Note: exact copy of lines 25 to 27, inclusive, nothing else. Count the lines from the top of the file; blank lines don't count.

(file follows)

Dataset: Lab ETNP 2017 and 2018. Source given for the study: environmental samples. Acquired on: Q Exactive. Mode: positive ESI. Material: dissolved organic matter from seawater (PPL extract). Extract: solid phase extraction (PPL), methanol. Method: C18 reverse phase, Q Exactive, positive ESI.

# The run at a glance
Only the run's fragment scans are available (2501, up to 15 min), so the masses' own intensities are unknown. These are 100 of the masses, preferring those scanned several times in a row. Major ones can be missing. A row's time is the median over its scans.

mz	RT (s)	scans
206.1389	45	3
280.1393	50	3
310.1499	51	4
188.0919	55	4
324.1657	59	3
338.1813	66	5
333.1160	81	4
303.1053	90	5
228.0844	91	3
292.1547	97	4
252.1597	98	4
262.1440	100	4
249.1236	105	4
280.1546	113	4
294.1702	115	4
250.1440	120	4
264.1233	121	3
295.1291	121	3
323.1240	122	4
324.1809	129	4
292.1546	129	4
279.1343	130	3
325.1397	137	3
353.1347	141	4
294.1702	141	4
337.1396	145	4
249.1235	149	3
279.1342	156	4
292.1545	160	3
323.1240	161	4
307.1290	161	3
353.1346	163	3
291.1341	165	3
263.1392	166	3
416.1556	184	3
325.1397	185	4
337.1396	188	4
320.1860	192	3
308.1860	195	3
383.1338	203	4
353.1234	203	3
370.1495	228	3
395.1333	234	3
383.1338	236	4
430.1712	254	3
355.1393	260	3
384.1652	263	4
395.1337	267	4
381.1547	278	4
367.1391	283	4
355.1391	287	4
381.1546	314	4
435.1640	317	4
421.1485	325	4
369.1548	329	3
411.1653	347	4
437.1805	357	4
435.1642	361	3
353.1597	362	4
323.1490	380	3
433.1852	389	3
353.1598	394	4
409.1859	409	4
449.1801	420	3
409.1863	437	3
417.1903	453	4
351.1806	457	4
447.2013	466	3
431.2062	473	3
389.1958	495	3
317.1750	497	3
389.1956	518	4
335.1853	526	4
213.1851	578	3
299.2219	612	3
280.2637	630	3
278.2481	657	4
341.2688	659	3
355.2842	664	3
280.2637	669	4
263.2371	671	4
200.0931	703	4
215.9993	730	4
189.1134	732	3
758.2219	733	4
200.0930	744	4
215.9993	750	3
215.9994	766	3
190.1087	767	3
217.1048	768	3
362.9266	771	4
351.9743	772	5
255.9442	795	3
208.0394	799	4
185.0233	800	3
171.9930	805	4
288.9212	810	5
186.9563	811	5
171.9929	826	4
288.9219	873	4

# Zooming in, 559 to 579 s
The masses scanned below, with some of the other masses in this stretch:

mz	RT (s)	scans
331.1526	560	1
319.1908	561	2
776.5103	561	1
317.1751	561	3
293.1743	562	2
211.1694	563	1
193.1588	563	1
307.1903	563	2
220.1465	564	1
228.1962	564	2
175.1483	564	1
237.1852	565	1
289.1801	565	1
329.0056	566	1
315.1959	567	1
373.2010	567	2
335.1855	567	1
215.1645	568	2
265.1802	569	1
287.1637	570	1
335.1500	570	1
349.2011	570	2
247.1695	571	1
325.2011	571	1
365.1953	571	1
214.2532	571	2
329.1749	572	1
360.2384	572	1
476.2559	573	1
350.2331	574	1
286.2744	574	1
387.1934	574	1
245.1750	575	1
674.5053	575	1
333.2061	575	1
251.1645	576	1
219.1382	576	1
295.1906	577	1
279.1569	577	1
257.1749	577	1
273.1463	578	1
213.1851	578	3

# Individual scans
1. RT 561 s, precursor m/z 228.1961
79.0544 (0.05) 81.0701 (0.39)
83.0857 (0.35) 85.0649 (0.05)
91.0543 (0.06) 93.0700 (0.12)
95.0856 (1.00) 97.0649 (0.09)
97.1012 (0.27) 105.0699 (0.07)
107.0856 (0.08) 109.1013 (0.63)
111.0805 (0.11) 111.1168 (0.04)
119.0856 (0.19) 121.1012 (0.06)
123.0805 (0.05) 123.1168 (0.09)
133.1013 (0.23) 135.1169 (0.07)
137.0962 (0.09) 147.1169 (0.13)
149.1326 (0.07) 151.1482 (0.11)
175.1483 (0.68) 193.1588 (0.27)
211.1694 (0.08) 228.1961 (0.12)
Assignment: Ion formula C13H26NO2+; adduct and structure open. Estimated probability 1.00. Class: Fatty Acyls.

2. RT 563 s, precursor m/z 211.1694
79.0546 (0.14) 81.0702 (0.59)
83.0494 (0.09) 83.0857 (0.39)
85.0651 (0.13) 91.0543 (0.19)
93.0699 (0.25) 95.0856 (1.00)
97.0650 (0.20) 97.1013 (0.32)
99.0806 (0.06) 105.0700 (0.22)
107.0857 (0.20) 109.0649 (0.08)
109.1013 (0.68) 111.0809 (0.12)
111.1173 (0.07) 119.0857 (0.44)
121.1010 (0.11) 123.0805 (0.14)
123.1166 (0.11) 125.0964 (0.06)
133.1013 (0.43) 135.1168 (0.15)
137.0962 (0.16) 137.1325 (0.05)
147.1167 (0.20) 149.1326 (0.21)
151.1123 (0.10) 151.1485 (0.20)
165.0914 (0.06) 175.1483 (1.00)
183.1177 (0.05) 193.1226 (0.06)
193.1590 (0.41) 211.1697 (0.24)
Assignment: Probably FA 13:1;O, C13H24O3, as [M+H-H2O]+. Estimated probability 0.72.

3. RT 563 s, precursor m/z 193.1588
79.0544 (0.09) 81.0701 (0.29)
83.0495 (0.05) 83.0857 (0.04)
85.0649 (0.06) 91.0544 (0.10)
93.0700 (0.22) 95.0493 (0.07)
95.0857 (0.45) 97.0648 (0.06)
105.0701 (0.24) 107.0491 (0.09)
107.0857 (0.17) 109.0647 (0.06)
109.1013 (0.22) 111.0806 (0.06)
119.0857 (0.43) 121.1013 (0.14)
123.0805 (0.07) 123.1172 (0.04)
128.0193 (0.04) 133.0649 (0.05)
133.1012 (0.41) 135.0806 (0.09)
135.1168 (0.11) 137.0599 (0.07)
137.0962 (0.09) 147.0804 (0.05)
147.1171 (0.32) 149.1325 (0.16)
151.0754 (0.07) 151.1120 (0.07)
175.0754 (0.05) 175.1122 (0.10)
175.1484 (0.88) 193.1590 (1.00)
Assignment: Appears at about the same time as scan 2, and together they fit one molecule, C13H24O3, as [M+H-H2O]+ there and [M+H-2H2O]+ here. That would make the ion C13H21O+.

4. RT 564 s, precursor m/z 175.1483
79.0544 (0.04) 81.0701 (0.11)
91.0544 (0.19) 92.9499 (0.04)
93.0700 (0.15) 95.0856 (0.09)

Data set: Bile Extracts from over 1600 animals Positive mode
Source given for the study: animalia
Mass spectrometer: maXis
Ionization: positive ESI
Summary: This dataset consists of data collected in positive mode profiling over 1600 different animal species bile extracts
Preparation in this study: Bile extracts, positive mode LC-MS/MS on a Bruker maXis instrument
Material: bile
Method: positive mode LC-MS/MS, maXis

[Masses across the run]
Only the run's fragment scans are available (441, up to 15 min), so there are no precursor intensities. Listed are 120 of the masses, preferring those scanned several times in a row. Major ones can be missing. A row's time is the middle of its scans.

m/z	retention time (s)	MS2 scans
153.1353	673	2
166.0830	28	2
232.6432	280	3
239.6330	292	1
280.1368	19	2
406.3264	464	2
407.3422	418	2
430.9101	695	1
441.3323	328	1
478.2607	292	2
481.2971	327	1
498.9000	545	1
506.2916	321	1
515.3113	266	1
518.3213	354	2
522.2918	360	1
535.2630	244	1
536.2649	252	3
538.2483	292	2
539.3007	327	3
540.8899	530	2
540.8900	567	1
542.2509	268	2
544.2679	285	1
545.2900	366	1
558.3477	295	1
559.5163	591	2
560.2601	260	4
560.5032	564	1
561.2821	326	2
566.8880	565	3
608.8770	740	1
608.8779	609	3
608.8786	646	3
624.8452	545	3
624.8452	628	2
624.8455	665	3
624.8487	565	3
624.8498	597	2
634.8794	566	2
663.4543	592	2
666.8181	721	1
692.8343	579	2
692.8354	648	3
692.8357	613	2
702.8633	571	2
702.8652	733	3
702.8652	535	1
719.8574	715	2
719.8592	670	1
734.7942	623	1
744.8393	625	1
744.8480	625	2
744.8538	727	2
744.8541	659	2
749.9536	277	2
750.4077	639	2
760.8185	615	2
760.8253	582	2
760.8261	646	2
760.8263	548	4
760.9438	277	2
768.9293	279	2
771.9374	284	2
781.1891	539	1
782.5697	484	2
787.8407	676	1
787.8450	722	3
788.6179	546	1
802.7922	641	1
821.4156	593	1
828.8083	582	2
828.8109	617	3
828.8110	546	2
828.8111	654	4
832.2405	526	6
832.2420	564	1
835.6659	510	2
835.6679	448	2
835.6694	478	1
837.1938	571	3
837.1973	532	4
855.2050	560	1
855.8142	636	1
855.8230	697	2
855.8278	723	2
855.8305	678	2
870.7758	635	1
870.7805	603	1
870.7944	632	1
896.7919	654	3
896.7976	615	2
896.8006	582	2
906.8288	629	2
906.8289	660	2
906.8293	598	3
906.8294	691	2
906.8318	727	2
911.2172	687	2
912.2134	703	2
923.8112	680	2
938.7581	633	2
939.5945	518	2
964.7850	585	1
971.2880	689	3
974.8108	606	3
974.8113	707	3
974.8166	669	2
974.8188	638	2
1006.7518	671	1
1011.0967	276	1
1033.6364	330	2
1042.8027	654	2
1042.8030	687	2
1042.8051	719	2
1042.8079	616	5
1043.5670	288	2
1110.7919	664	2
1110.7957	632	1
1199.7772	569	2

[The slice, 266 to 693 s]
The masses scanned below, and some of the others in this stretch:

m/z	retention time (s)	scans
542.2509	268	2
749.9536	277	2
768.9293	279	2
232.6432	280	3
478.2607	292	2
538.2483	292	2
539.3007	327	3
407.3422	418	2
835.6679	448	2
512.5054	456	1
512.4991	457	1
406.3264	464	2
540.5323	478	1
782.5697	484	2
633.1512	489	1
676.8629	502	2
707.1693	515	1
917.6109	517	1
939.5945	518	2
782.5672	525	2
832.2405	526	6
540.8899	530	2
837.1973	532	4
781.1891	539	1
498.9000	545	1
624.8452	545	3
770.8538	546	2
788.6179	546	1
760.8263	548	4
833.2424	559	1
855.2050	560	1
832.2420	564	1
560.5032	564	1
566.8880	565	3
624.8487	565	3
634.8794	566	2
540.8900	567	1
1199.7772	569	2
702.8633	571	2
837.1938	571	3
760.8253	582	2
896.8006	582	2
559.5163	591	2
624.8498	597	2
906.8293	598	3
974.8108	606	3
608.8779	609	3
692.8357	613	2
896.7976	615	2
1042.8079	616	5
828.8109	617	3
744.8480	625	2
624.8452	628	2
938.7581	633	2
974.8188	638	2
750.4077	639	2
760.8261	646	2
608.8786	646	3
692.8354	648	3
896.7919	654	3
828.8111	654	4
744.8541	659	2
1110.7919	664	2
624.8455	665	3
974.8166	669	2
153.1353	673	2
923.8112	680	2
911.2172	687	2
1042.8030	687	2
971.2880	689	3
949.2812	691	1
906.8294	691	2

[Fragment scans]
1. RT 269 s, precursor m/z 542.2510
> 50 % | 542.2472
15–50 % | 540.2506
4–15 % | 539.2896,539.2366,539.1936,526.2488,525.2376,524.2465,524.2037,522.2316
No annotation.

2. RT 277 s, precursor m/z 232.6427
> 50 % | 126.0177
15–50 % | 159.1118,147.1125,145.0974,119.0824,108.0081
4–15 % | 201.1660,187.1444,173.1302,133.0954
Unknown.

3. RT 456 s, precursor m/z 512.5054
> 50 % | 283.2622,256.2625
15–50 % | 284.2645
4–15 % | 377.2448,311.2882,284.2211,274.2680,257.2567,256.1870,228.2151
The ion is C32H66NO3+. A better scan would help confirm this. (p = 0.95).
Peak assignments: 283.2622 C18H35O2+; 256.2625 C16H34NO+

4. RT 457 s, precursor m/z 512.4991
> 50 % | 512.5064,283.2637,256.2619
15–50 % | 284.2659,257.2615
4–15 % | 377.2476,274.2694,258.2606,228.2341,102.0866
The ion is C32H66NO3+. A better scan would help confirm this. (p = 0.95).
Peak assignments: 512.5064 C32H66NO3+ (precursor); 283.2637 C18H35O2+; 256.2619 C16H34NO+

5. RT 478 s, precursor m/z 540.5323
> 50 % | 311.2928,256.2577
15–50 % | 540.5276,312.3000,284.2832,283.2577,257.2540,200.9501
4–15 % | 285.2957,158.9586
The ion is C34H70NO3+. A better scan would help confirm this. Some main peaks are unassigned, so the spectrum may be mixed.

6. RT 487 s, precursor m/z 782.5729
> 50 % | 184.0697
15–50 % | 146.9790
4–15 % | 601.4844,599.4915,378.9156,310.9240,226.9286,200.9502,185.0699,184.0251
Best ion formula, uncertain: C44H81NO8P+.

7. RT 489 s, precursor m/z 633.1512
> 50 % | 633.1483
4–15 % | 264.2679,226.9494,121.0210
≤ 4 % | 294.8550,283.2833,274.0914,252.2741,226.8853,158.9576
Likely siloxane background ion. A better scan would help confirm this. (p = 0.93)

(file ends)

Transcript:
292.1546	129	4
279.1343	130	3
325.1397	137	3